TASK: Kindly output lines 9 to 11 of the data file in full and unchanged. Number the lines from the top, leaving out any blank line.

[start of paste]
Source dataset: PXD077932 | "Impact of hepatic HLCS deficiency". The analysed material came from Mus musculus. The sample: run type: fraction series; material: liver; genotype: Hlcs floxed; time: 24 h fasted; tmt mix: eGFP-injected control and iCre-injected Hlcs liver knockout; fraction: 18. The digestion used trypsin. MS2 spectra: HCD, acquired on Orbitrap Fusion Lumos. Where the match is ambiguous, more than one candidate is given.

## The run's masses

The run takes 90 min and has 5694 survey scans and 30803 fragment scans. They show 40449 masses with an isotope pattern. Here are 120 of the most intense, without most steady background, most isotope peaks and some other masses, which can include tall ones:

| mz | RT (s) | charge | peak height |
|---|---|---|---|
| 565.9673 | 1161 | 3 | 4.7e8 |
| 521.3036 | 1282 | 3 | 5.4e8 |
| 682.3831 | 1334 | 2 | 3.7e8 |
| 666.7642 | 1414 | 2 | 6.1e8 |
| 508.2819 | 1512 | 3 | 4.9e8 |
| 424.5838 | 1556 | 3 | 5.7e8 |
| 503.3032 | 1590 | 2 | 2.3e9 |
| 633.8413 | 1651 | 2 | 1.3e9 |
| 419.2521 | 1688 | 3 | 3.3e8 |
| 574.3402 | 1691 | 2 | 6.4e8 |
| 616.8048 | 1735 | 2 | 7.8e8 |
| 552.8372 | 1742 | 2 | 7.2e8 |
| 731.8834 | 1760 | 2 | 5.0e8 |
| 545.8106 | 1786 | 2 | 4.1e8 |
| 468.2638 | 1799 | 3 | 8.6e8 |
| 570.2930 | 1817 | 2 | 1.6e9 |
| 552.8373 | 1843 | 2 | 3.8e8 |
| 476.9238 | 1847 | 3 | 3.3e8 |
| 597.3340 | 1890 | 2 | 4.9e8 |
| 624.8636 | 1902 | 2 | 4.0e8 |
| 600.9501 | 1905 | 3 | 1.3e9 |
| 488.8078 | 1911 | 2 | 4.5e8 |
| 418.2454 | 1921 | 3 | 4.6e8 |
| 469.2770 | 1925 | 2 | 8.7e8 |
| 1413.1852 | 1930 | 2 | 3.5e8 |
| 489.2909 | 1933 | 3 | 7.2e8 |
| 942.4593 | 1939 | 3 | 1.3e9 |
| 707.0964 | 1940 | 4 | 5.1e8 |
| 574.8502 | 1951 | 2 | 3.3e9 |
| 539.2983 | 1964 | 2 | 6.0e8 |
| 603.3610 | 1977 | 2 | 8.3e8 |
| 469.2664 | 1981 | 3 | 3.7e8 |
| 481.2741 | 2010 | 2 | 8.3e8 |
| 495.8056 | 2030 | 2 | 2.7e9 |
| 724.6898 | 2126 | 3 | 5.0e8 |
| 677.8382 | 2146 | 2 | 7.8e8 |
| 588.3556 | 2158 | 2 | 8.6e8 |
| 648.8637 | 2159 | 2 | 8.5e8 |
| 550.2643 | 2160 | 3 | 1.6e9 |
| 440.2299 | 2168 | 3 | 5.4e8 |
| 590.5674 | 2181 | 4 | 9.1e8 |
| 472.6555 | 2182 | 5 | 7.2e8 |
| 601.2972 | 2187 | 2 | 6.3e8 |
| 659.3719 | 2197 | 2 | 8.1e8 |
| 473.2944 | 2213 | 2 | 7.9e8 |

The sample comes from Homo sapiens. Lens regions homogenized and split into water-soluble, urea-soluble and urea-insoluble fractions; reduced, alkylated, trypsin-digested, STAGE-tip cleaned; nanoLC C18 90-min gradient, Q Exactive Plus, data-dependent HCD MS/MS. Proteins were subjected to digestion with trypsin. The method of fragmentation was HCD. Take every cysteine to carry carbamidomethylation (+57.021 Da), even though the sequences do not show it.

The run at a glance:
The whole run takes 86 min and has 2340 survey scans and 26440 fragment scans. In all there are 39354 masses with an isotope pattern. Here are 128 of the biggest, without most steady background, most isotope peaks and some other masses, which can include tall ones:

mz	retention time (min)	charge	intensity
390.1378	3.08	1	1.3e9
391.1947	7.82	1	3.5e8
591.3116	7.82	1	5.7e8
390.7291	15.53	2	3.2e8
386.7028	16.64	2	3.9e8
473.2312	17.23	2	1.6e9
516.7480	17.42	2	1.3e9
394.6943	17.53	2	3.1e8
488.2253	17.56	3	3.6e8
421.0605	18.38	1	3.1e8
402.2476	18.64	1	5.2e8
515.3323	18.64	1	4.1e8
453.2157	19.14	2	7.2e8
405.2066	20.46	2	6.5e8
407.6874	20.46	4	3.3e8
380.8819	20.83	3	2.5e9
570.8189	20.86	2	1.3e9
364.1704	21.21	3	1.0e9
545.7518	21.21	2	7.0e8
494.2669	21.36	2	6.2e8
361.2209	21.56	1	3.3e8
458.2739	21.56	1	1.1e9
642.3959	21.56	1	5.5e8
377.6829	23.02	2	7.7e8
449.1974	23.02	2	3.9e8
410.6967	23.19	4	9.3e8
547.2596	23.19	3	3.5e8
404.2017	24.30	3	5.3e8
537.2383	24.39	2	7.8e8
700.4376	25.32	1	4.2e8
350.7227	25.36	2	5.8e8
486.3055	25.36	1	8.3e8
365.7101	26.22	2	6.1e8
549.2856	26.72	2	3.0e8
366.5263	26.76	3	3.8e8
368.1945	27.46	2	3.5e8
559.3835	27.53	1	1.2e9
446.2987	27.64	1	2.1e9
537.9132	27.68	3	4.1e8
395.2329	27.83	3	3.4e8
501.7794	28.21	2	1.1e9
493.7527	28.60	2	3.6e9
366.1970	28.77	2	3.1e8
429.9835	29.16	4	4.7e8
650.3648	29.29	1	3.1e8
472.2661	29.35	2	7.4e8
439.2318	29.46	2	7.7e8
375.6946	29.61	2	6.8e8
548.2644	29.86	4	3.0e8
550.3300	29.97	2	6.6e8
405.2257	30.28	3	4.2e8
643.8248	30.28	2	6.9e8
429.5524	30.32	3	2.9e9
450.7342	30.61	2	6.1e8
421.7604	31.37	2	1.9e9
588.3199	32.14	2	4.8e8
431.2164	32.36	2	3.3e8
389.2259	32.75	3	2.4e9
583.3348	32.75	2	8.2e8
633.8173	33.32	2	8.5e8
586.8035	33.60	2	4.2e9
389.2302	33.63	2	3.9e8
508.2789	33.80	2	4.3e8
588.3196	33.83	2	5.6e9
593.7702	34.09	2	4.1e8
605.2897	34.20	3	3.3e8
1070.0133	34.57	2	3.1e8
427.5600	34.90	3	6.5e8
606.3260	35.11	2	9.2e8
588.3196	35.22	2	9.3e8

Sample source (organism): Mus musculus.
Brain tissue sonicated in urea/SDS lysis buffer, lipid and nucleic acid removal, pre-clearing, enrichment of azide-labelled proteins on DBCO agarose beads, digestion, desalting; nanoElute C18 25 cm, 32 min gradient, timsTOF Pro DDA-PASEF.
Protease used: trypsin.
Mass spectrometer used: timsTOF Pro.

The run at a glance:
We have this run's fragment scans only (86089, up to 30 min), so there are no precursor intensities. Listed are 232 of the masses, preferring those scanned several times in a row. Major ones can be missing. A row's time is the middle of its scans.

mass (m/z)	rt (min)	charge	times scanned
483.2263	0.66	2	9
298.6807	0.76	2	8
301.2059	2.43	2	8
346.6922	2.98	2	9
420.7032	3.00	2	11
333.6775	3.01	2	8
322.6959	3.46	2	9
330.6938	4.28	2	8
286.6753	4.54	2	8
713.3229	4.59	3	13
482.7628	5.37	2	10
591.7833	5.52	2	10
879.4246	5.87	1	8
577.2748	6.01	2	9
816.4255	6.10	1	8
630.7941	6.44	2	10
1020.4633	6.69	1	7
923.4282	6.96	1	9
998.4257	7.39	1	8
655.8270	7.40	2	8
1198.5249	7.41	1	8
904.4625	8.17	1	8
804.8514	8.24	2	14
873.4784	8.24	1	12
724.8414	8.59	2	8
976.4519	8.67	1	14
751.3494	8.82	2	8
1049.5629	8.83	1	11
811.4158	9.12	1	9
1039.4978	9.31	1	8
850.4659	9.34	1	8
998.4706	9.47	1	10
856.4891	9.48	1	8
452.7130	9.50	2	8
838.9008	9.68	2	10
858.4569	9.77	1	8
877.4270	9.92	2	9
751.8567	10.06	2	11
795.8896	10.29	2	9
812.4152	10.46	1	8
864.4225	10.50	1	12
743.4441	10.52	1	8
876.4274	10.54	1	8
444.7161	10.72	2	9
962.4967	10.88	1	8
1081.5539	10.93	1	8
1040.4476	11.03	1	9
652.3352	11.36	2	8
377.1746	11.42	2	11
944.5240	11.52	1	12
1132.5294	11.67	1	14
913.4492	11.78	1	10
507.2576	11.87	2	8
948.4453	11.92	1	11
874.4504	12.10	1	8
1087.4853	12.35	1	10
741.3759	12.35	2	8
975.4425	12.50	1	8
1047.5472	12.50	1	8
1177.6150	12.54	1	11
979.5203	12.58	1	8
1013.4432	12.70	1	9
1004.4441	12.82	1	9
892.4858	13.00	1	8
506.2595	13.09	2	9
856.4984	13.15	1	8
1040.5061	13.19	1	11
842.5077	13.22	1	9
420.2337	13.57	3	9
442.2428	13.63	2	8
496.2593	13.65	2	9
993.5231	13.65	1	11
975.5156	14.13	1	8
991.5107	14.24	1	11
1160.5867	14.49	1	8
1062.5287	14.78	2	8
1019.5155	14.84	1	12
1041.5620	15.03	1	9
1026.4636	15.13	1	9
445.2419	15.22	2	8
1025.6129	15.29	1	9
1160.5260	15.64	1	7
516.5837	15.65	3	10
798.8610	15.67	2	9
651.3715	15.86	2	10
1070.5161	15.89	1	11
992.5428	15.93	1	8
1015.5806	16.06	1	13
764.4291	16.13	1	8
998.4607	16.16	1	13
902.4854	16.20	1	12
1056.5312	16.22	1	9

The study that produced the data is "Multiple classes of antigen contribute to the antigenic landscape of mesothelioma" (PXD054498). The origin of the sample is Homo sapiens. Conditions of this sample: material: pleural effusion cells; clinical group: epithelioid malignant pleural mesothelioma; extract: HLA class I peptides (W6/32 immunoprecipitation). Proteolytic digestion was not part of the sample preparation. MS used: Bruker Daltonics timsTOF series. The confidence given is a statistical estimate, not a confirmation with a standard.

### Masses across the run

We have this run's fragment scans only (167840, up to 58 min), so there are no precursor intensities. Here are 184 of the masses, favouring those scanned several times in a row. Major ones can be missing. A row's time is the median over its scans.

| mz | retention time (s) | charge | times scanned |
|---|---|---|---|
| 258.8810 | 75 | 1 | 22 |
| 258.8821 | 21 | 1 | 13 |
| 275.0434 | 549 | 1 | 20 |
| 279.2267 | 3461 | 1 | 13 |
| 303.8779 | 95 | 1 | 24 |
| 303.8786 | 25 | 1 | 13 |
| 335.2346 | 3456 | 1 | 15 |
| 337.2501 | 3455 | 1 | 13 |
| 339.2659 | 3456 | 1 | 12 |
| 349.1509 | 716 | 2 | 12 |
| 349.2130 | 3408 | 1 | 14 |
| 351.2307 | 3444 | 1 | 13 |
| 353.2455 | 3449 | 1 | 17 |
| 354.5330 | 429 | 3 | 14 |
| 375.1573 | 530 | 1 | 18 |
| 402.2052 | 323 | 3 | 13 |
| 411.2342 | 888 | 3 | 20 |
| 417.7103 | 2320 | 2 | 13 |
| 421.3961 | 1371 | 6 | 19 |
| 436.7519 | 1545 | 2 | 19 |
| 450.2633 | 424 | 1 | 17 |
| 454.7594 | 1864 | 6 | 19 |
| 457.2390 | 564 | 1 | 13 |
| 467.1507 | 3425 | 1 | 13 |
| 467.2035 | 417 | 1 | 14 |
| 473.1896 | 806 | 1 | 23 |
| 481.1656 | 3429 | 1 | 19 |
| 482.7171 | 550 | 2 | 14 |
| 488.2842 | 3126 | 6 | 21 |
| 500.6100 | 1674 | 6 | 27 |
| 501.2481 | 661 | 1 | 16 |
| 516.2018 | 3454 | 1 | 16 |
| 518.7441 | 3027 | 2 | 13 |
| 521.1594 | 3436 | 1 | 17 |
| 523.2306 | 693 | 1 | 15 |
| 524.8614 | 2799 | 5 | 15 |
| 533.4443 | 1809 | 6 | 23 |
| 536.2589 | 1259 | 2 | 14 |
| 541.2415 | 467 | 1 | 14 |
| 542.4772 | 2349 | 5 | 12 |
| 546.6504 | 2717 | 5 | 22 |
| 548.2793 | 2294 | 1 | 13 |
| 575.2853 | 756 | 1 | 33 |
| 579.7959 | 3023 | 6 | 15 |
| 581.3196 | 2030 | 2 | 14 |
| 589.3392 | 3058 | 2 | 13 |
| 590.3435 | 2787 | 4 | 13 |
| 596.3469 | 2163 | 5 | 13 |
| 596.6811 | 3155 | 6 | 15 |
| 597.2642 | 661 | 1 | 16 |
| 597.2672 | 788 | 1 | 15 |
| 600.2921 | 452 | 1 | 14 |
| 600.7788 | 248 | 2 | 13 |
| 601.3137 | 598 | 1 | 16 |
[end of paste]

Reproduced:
| 666.7642 | 1414 | 2 | 6.1e8 |
| 508.2819 | 1512 | 3 | 4.9e8 |
| 424.5838 | 1556 | 3 | 5.7e8 |